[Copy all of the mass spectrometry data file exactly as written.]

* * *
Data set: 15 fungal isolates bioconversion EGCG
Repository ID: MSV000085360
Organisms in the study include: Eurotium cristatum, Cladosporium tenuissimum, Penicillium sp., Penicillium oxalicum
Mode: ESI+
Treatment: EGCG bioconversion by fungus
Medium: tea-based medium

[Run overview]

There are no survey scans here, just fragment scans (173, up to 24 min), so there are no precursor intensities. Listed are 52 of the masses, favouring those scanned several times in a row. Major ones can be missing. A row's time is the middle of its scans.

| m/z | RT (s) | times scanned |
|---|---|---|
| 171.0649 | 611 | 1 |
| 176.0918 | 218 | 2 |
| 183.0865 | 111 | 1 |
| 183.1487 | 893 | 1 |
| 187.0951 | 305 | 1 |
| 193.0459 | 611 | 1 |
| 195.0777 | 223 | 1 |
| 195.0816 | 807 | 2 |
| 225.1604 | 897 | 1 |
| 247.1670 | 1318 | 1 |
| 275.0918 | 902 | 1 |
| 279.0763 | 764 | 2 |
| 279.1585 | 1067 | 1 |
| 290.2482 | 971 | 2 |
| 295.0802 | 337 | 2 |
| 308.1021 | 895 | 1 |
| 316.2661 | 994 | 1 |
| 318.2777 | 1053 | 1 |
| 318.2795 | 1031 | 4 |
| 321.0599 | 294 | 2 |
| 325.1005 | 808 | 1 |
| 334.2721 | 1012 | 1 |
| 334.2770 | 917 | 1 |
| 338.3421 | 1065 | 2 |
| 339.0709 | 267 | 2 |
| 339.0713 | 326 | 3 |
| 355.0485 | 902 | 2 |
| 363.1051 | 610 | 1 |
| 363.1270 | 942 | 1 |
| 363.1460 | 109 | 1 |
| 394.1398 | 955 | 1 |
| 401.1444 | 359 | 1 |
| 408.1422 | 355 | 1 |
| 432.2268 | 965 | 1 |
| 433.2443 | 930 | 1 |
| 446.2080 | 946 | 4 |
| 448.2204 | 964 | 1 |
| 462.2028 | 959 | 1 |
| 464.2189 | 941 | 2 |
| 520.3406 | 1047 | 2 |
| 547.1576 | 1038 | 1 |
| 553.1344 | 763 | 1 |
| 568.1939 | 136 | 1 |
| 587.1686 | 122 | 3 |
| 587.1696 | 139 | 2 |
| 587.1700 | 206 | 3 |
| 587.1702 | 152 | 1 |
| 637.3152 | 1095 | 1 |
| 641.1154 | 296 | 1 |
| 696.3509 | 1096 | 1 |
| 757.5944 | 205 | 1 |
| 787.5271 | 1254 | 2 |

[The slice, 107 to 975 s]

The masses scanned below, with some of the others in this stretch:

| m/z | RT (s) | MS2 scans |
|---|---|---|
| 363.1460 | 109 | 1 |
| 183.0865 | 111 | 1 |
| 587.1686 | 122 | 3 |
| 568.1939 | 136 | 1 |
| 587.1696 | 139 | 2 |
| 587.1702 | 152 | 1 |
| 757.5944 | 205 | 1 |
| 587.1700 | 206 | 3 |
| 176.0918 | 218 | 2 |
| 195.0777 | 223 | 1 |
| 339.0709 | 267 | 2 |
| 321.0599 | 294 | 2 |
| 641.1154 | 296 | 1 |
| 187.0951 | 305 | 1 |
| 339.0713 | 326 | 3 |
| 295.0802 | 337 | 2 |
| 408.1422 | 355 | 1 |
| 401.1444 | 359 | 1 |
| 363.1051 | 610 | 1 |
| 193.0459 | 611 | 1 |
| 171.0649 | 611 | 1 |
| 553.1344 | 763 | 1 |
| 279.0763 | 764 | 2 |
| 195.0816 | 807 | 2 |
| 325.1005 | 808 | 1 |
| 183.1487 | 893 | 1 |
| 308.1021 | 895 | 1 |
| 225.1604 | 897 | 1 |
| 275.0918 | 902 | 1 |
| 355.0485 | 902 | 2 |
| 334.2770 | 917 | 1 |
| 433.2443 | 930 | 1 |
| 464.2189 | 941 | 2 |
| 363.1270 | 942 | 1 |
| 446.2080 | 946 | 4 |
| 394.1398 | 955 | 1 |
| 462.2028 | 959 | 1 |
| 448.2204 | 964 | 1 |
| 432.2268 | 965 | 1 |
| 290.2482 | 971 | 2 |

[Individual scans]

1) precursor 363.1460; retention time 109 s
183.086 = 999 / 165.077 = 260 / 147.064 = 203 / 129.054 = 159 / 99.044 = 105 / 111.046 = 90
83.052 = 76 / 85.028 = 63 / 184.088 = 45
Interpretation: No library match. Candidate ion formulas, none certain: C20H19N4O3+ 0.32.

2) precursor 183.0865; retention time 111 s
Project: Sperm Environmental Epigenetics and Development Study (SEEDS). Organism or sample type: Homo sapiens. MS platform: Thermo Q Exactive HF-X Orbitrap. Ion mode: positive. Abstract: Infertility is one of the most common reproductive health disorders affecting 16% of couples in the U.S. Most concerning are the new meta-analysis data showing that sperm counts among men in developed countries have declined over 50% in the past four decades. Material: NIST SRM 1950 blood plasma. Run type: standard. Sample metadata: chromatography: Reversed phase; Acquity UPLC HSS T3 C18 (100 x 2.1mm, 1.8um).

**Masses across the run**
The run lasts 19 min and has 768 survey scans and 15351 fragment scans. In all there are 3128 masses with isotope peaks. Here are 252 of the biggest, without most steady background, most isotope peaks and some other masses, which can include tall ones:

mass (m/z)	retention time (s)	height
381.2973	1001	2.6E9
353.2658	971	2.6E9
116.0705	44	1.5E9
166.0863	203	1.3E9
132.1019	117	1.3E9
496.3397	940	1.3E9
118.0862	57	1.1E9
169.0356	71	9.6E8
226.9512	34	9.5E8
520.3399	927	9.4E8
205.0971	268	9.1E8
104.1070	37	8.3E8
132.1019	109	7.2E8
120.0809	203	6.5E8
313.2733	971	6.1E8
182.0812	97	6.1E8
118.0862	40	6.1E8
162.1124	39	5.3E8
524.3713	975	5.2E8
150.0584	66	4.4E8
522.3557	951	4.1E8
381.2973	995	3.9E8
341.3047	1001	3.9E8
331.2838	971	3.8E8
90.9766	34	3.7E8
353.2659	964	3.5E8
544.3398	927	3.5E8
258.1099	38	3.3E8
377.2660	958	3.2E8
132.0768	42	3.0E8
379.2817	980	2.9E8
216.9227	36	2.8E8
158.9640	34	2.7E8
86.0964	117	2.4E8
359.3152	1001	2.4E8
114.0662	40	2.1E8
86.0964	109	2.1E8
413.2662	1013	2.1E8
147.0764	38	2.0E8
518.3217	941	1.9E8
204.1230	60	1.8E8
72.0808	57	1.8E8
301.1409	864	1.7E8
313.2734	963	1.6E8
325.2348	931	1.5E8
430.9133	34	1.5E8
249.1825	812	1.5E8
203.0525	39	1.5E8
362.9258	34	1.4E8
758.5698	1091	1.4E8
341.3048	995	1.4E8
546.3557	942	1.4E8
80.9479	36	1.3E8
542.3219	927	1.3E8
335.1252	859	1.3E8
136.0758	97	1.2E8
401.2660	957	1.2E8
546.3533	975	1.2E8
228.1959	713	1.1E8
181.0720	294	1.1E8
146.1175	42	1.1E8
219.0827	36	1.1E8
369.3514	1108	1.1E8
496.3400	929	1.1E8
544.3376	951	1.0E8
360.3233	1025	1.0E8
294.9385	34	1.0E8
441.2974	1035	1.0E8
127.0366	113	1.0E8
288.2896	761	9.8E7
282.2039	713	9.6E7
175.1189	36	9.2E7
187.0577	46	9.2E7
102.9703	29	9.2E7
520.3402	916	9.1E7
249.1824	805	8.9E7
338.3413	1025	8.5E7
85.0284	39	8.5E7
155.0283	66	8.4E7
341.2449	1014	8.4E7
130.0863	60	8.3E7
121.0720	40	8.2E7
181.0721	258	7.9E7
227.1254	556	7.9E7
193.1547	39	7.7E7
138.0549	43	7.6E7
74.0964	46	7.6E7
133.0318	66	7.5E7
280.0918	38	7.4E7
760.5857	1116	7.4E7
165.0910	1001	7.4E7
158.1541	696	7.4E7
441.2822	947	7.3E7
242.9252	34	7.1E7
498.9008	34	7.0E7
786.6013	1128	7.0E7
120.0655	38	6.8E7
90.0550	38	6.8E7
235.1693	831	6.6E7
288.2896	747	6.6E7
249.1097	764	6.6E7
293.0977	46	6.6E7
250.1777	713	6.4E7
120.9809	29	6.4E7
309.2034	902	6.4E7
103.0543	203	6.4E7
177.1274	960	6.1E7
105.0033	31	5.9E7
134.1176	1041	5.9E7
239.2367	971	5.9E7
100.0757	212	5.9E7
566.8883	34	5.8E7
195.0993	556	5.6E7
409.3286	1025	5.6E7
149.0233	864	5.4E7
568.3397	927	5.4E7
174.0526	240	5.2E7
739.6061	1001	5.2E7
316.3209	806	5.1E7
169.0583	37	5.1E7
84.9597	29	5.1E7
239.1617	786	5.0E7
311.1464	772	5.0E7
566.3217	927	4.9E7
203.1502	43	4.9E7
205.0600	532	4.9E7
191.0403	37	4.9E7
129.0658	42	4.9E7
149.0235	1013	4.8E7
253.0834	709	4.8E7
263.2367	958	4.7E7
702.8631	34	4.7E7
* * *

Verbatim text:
Data set: 15 fungal isolates bioconversion EGCG
Repository ID: MSV000085360
Organisms in the study include: Eurotium cristatum, Cladosporium tenuissimum, Penicillium sp., Penicillium oxalicum
Mode: ESI+
Treatment: EGCG bioconversion by fungus
Medium: tea-based medium

[Run overview]

There are no survey scans here, just fragment scans (173, up to 24 min), so there are no precursor intensities. Listed are 52 of the masses, favouring those scanned several times in a row. Major ones can be missing. A row's time is the middle of its scans.

| m/z | RT (s) | times scanned |
|---|---|---|
| 171.0649 | 611 | 1 |
| 176.0918 | 218 | 2 |
| 183.0865 | 111 | 1 |
| 183.1487 | 893 | 1 |
| 187.0951 | 305 | 1 |
| 193.0459 | 611 | 1 |
| 195.0777 | 223 | 1 |
| 195.0816 | 807 | 2 |
| 225.1604 | 897 | 1 |
| 247.1670 | 1318 | 1 |
| 275.0918 | 902 | 1 |
| 279.0763 | 764 | 2 |
| 279.1585 | 1067 | 1 |
| 290.2482 | 971 | 2 |
| 295.0802 | 337 | 2 |
| 308.1021 | 895 | 1 |
| 316.2661 | 994 | 1 |
| 318.2777 | 1053 | 1 |
| 318.2795 | 1031 | 4 |
| 321.0599 | 294 | 2 |
| 325.1005 | 808 | 1 |
| 334.2721 | 1012 | 1 |
| 334.2770 | 917 | 1 |
| 338.3421 | 1065 | 2 |
| 339.0709 | 267 | 2 |
| 339.0713 | 326 | 3 |
| 355.0485 | 902 | 2 |
| 363.1051 | 610 | 1 |
| 363.1270 | 942 | 1 |
| 363.1460 | 109 | 1 |
| 394.1398 | 955 | 1 |
| 401.1444 | 359 | 1 |
| 408.1422 | 355 | 1 |
| 432.2268 | 965 | 1 |
| 433.2443 | 930 | 1 |
| 446.2080 | 946 | 4 |
| 448.2204 | 964 | 1 |
| 462.2028 | 959 | 1 |
| 464.2189 | 941 | 2 |
| 520.3406 | 1047 | 2 |
| 547.1576 | 1038 | 1 |
| 553.1344 | 763 | 1 |
| 568.1939 | 136 | 1 |
| 587.1686 | 122 | 3 |
| 587.1696 | 139 | 2 |
| 587.1700 | 206 | 3 |
| 587.1702 | 152 | 1 |
| 637.3152 | 1095 | 1 |
| 641.1154 | 296 | 1 |
| 696.3509 | 1096 | 1 |
| 757.5944 | 205 | 1 |
| 787.5271 | 1254 | 2 |

[The slice, 107 to 975 s]

The masses scanned below, with some of the others in this stretch:

| m/z | RT (s) | MS2 scans |
|---|---|---|
| 363.1460 | 109 | 1 |
| 183.0865 | 111 | 1 |
| 587.1686 | 122 | 3 |
| 568.1939 | 136 | 1 |
| 587.1696 | 139 | 2 |
| 587.1702 | 152 | 1 |
| 757.5944 | 205 | 1 |
| 587.1700 | 206 | 3 |
| 176.0918 | 218 | 2 |
| 195.0777 | 223 | 1 |
| 339.0709 | 267 | 2 |
| 321.0599 | 294 | 2 |
| 641.1154 | 296 | 1 |
| 187.0951 | 305 | 1 |
| 339.0713 | 326 | 3 |
| 295.0802 | 337 | 2 |
| 408.1422 | 355 | 1 |
| 401.1444 | 359 | 1 |
| 363.1051 | 610 | 1 |
| 193.0459 | 611 | 1 |
| 171.0649 | 611 | 1 |
| 553.1344 | 763 | 1 |
| 279.0763 | 764 | 2 |
| 195.0816 | 807 | 2 |
| 325.1005 | 808 | 1 |
| 183.1487 | 893 | 1 |
| 308.1021 | 895 | 1 |
| 225.1604 | 897 | 1 |
| 275.0918 | 902 | 1 |
| 355.0485 | 902 | 2 |
| 334.2770 | 917 | 1 |
| 433.2443 | 930 | 1 |
| 464.2189 | 941 | 2 |
| 363.1270 | 942 | 1 |
| 446.2080 | 946 | 4 |
| 394.1398 | 955 | 1 |
| 462.2028 | 959 | 1 |
| 448.2204 | 964 | 1 |
| 432.2268 | 965 | 1 |
| 290.2482 | 971 | 2 |

[Individual scans]

1) precursor 363.1460; retention time 109 s
183.086 = 999 / 165.077 = 260 / 147.064 = 203 / 129.054 = 159 / 99.044 = 105 / 111.046 = 90
83.052 = 76 / 85.028 = 63 / 184.088 = 45
Interpretation: No library match. Candidate ion formulas, none certain: C20H19N4O3+ 0.32.

2) precursor 183.0865; retention time 111 s
Project: Sperm Environmental Epigenetics and Development Study (SEEDS). Organism or sample type: Homo sapiens. MS platform: Thermo Q Exactive HF-X Orbitrap. Ion mode: positive. Abstract: Infertility is one of the most common reproductive health disorders affecting 16% of couples in the U.S. Most concerning are the new meta-analysis data showing that sperm counts among men in developed countries have declined over 50% in the past four decades. Material: NIST SRM 1950 blood plasma. Run type: standard. Sample metadata: chromatography: Reversed phase; Acquity UPLC HSS T3 C18 (100 x 2.1mm, 1.8um).

**Masses across the run**
The run lasts 19 min and has 768 survey scans and 15351 fragment scans. In all there are 3128 masses with isotope peaks. Here are 252 of the biggest, without most steady background, most isotope peaks and some other masses, which can include tall ones:

mass (m/z)	retention time (s)	height
381.2973	1001	2.6E9
353.2658	971	2.6E9
116.0705	44	1.5E9
166.0863	203	1.3E9
132.1019	117	1.3E9
496.3397	940	1.3E9
118.0862	57	1.1E9
169.0356	71	9.6E8
226.9512	34	9.5E8
520.3399	927	9.4E8
205.0971	268	9.1E8
104.1070	37	8.3E8
132.1019	109	7.2E8
120.0809	203	6.5E8
313.2733	971	6.1E8
182.0812	97	6.1E8
118.0862	40	6.1E8
162.1124	39	5.3E8
524.3713	975	5.2E8
150.0584	66	4.4E8
522.3557	951	4.1E8
381.2973	995	3.9E8
341.3047	1001	3.9E8
331.2838	971	3.8E8
90.9766	34	3.7E8
353.2659	964	3.5E8
544.3398	927	3.5E8
258.1099	38	3.3E8
377.2660	958	3.2E8
132.0768	42	3.0E8
379.2817	980	2.9E8
216.9227	36	2.8E8
158.9640	34	2.7E8
86.0964	117	2.4E8
359.3152	1001	2.4E8
114.0662	40	2.1E8
86.0964	109	2.1E8
413.2662	1013	2.1E8
147.0764	38	2.0E8
518.3217	941	1.9E8
204.1230	60	1.8E8
72.0808	57	1.8E8
301.1409	864	1.7E8
313.2734	963	1.6E8
325.2348	931	1.5E8
430.9133	34	1.5E8
249.1825	812	1.5E8
203.0525	39	1.5E8
362.9258	34	1.4E8
758.5698	1091	1.4E8
341.3048	995	1.4E8
546.3557	942	1.4E8
80.9479	36	1.3E8
542.3219	927	1.3E8
335.1252	859	1.3E8
136.0758	97	1.2E8
401.2660	957	1.2E8
546.3533	975	1.2E8
228.1959	713	1.1E8
181.0720	294	1.1E8
146.1175	42	1.1E8
219.0827	36	1.1E8
369.3514	1108	1.1E8
496.3400	929	1.1E8
544.3376	951	1.0E8
360.3233	1025	1.0E8
294.9385	34	1.0E8
441.2974	1035	1.0E8
127.0366	113	1.0E8
288.2896	761	9.8E7
282.2039	713	9.6E7
175.1189	36	9.2E7
187.0577	46	9.2E7
102.9703	29	9.2E7
520.3402	916	9.1E7
249.1824	805	8.9E7
338.3413	1025	8.5E7
85.0284	39	8.5E7
155.0283	66	8.4E7
341.2449	1014	8.4E7
130.0863	60	8.3E7
121.0720	40	8.2E7
181.0721	258	7.9E7
227.1254	556	7.9E7
193.1547	39	7.7E7
138.0549	43	7.6E7
74.0964	46	7.6E7
133.0318	66	7.5E7
280.0918	38	7.4E7
760.5857	1116	7.4E7
165.0910	1001	7.4E7
158.1541	696	7.4E7
441.2822	947	7.3E7
242.9252	34	7.1E7
498.9008	34	7.0E7
786.6013	1128	7.0E7
120.0655	38	6.8E7
90.0550	38	6.8E7
235.1693	831	6.6E7
288.2896	747	6.6E7
249.1097	764	6.6E7
293.0977	46	6.6E7
250.1777	713	6.4E7
120.9809	29	6.4E7
309.2034	902	6.4E7
103.0543	203	6.4E7
177.1274	960	6.1E7
105.0033	31	5.9E7
134.1176	1041	5.9E7
239.2367	971	5.9E7
100.0757	212	5.9E7
566.8883	34	5.8E7
195.0993	556	5.6E7
409.3286	1025	5.6E7
149.0233	864	5.4E7
568.3397	927	5.4E7
174.0526	240	5.2E7
739.6061	1001	5.2E7
316.3209	806	5.1E7
169.0583	37	5.1E7
84.9597	29	5.1E7
239.1617	786	5.0E7
311.1464	772	5.0E7
566.3217	927	4.9E7
203.1502	43	4.9E7
205.0600	532	4.9E7
191.0403	37	4.9E7
129.0658	42	4.9E7
149.0235	1013	4.8E7
253.0834	709	4.8E7
263.2367	958	4.7E7
702.8631	34	4.7E7